MIAMI--(BUSINESS WIRE)--The University of Miami Public Health Policy Lab and the AHF Global Public Health Institute are expressing concern over the preliminary wording of the zero draft of the Political Declaration of the United Nations General Assembly High-level Meeting on Pandemic Prevention, Preparedness, and Response. The organizations are specifically troubled by the declaration's inadequate treatment of governance and accountability.
The failure to call for a High-level council of heads of state and an independent system of accountability represents a substantial missed opportunity to involve heads of state and government in the future global health security architecture that is primarily being negotiated at the level of the World Health Organization (WHO). The groups stress that these oversights must be rectified for the declaration to fulfill its potential effectively.
"We applaud the UN for elevating concerns about pandemic prevention, preparedness and response to the level of heads of state. However, the declaration fails to address the crucial need for independent and objective oversight and for a mechanism to enhance compliance. Without such accountability mechanisms a pandemic accord will fail to deliver on its promises," said José Szapocznik, Ph.D., professor at the University of Miami Department of Public Health Sciences.
There is concern regarding the role of the World Health Organization (WHO) as the central directing and coordinating authority. The groups argue that a whole-of-society and whole-of-government approach is necessary, which demands the involvement of heads of state, as pandemics are not solely an issue of health. Past health emergencies have seen the WHO struggle with prevention, preparedness, and response, partially due to its consensus-driven decision-making process, overreliance on donors, and inability to enforce member states' compliance with binding obligations under the International Health Regulations.
Jorge Saavedra, Director of the AHF Global Public Health Institute, emphasized that, "The WHO is critical, but its past failures in its ability to effectively incentivize compliance and disincentivize non-compliance with the International Health Regulations is cause for serious concern. This makes us question whether the Organization or an organ closely associated with it like the proposed Implementation and Compliance Committee of the Pandemic accord under negotiation can effectively hold Parties accountable for critical obligations.”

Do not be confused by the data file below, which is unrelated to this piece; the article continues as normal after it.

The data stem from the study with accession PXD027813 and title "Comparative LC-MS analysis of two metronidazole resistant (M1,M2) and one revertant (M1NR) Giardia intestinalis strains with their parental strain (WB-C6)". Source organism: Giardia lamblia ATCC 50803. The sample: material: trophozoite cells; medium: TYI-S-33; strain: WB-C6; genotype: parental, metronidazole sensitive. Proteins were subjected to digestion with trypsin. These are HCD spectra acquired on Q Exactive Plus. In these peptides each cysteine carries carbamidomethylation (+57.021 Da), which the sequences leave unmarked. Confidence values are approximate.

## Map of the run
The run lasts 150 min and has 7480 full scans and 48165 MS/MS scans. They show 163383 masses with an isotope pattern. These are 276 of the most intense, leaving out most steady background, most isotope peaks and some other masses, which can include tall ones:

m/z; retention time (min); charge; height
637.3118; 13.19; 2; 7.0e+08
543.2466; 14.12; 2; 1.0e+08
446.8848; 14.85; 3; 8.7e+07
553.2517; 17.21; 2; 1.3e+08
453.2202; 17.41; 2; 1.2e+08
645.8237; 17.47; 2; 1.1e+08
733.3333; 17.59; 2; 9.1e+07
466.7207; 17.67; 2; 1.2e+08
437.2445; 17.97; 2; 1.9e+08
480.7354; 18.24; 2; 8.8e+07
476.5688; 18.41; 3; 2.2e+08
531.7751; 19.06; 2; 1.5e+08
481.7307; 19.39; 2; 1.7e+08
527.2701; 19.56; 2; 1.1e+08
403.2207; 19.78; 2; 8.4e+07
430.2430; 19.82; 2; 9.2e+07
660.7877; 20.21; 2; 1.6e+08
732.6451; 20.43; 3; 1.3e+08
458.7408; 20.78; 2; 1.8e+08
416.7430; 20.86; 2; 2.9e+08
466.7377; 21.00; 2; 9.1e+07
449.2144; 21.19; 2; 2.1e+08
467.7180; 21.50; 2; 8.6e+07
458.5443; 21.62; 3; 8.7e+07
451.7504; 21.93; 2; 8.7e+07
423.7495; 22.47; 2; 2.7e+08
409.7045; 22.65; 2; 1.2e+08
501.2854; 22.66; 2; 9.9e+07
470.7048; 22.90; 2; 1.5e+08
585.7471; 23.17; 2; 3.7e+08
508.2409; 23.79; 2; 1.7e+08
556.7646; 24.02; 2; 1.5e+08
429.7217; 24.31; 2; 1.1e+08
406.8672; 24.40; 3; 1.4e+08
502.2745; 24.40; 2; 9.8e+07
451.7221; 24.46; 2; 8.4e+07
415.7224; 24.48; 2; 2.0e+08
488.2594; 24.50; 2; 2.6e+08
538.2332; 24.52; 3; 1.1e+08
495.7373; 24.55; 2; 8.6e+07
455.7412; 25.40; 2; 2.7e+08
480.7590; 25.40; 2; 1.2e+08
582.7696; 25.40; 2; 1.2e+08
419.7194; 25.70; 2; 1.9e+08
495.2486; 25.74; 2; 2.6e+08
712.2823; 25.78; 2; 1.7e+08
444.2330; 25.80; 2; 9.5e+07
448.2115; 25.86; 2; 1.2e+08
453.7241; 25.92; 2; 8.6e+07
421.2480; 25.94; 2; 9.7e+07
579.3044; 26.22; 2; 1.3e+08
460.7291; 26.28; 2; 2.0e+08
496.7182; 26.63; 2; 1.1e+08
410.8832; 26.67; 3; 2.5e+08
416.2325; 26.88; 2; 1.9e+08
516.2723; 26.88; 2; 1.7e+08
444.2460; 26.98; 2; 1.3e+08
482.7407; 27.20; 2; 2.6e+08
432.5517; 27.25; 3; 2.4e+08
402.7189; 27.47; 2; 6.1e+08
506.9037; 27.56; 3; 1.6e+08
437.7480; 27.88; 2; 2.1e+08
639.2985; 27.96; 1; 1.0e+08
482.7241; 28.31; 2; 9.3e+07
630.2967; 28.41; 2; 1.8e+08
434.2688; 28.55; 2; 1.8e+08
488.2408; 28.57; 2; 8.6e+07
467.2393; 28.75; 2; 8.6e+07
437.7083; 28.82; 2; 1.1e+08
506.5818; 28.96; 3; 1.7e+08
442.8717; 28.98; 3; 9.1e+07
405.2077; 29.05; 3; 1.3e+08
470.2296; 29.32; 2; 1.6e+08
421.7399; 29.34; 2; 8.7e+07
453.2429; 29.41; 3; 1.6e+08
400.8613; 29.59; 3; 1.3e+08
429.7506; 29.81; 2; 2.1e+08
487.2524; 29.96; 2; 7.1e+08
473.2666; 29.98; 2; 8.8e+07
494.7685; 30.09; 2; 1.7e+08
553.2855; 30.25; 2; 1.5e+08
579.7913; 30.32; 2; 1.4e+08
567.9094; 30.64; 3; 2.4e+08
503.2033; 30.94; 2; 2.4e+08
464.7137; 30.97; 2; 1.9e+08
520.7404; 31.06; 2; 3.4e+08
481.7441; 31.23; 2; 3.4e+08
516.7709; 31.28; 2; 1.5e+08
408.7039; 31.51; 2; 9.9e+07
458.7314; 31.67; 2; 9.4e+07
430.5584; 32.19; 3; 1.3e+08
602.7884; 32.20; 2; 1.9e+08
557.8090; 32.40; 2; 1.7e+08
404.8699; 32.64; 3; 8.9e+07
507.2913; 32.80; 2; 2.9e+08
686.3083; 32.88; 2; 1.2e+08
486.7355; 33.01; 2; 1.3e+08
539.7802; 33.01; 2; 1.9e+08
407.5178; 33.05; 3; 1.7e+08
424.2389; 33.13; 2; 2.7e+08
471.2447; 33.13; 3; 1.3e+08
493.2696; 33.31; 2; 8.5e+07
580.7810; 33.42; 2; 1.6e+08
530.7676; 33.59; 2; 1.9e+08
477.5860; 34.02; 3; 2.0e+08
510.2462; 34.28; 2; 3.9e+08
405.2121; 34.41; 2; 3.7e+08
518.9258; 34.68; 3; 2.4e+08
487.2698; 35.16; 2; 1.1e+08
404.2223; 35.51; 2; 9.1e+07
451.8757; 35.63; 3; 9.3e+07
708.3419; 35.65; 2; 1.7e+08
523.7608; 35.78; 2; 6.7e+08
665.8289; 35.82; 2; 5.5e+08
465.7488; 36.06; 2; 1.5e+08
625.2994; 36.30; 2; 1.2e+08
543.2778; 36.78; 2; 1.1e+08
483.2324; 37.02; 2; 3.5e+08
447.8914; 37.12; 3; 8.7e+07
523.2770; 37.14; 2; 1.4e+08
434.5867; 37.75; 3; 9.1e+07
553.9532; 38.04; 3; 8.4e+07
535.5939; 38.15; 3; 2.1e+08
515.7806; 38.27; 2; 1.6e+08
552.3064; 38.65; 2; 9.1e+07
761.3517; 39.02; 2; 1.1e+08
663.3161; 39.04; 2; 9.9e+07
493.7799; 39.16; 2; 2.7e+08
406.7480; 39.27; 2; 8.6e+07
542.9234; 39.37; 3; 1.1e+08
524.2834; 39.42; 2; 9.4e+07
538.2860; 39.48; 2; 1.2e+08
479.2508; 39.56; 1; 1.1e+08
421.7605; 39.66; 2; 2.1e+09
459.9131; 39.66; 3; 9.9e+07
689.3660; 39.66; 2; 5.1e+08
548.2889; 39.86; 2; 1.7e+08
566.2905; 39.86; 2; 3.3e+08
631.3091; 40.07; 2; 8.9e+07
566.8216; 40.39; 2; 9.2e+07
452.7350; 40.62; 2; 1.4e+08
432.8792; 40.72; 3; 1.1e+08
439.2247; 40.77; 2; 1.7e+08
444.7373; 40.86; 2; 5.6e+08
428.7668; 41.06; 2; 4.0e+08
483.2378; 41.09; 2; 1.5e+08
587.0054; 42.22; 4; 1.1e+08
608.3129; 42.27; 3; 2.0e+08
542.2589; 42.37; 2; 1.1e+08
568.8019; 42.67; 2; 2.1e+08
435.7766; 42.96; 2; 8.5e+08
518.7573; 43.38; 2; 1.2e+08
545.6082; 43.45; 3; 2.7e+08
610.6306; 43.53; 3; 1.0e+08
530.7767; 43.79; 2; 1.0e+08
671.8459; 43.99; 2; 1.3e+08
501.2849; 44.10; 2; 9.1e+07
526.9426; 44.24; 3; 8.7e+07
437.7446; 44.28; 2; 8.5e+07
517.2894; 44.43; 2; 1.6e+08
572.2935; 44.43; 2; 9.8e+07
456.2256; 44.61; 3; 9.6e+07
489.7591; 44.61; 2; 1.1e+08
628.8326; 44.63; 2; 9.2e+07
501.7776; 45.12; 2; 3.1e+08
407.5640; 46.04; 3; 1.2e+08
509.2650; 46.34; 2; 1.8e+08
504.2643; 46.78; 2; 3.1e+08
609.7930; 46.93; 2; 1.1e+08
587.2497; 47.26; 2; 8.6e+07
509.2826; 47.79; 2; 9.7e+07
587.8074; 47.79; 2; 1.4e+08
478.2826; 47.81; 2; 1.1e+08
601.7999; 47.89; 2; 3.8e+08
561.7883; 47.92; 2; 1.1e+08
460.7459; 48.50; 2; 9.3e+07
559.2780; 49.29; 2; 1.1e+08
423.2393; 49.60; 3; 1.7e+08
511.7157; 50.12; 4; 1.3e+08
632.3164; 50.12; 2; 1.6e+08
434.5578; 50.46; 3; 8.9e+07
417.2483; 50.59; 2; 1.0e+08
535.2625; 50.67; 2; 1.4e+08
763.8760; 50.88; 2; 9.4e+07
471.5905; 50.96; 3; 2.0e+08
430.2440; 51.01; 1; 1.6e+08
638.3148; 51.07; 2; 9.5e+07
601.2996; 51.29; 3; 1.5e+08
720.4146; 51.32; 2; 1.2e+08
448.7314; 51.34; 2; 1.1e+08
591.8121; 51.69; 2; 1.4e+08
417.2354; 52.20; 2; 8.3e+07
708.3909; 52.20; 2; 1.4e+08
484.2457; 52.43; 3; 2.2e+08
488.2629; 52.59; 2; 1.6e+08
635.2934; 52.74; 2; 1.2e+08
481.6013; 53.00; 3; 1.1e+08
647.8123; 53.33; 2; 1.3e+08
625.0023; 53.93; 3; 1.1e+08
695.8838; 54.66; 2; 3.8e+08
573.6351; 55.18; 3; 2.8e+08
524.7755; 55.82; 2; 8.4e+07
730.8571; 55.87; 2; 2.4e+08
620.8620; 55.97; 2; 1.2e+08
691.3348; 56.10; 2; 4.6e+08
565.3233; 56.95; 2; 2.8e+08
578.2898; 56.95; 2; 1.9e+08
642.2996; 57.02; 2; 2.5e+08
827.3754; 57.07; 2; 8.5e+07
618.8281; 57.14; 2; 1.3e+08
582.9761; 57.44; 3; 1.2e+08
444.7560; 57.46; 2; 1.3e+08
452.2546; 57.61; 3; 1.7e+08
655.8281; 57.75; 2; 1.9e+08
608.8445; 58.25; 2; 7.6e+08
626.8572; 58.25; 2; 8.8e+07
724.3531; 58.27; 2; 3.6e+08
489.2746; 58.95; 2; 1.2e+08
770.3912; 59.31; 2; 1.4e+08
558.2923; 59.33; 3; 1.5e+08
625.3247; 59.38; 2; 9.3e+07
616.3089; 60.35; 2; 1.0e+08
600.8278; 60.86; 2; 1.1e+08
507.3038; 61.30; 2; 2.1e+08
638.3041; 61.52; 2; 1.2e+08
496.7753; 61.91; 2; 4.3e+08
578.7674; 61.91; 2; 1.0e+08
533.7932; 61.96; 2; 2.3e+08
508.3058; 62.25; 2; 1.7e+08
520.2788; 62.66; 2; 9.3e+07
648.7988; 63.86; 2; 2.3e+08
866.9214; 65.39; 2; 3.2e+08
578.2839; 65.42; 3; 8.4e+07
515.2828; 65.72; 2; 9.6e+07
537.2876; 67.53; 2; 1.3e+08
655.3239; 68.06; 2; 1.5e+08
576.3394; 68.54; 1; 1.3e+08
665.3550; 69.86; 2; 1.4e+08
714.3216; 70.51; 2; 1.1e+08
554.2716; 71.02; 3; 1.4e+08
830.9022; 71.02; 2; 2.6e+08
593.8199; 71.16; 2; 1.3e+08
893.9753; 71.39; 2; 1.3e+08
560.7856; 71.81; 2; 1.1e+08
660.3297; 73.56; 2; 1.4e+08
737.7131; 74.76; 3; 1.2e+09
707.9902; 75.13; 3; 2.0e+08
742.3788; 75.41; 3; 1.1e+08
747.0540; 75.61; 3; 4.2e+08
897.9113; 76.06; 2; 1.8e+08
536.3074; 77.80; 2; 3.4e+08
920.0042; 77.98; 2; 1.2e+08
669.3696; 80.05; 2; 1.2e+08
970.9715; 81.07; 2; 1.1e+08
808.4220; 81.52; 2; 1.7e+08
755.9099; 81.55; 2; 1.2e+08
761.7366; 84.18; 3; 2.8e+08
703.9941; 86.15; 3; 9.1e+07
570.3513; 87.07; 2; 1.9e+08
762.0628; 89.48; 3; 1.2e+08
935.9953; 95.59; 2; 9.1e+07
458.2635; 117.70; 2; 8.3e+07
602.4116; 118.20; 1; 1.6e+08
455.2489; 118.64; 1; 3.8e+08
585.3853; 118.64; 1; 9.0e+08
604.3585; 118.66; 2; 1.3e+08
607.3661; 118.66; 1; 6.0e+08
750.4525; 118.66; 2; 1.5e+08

In response to these concerns, the groups support reshaping global governance and advocate for the creation of a high-level council independent of the WHO. This council could follow the model of the Global Health Threats Council, proposed by Helen Clark, Ellen Johnson Sirleaf, and the Independent Panel for Pandemic Prevention, Preparedness, and Response. Such a council would embrace a holistic approach to pandemic prevention, preparedness, and response by elevating political commitment, tracking progress, ensuring high-level advocacy, mobilizing funding, and strengthening accountability. The council would also comprise a rotating group of heads of state or government, and representatives from civil society, academia, and the private sector.
Chief concern regarding leadership and accountability is that the pandemic agreement drafts that have emerged from the WHO INB process so far have failed to adequately address these issues. And without leadership and accountability, the agreement could fail to achieve its main objective of preventing, preparing for, and if necessary, responding to pandemics. Previous work by leading experts in the field suggest that without accountability and enforcement, treaties such as this are unlikely to achieve their objective.
This calls for the UNGA to clearly demand real solutions to these issues, not just rubber stamp some of the same failed policies that got us here in the first place. If we don't address this, we risk falling into another cycle of panic and neglect.
About AIDS Healthcare Foundation (AHF)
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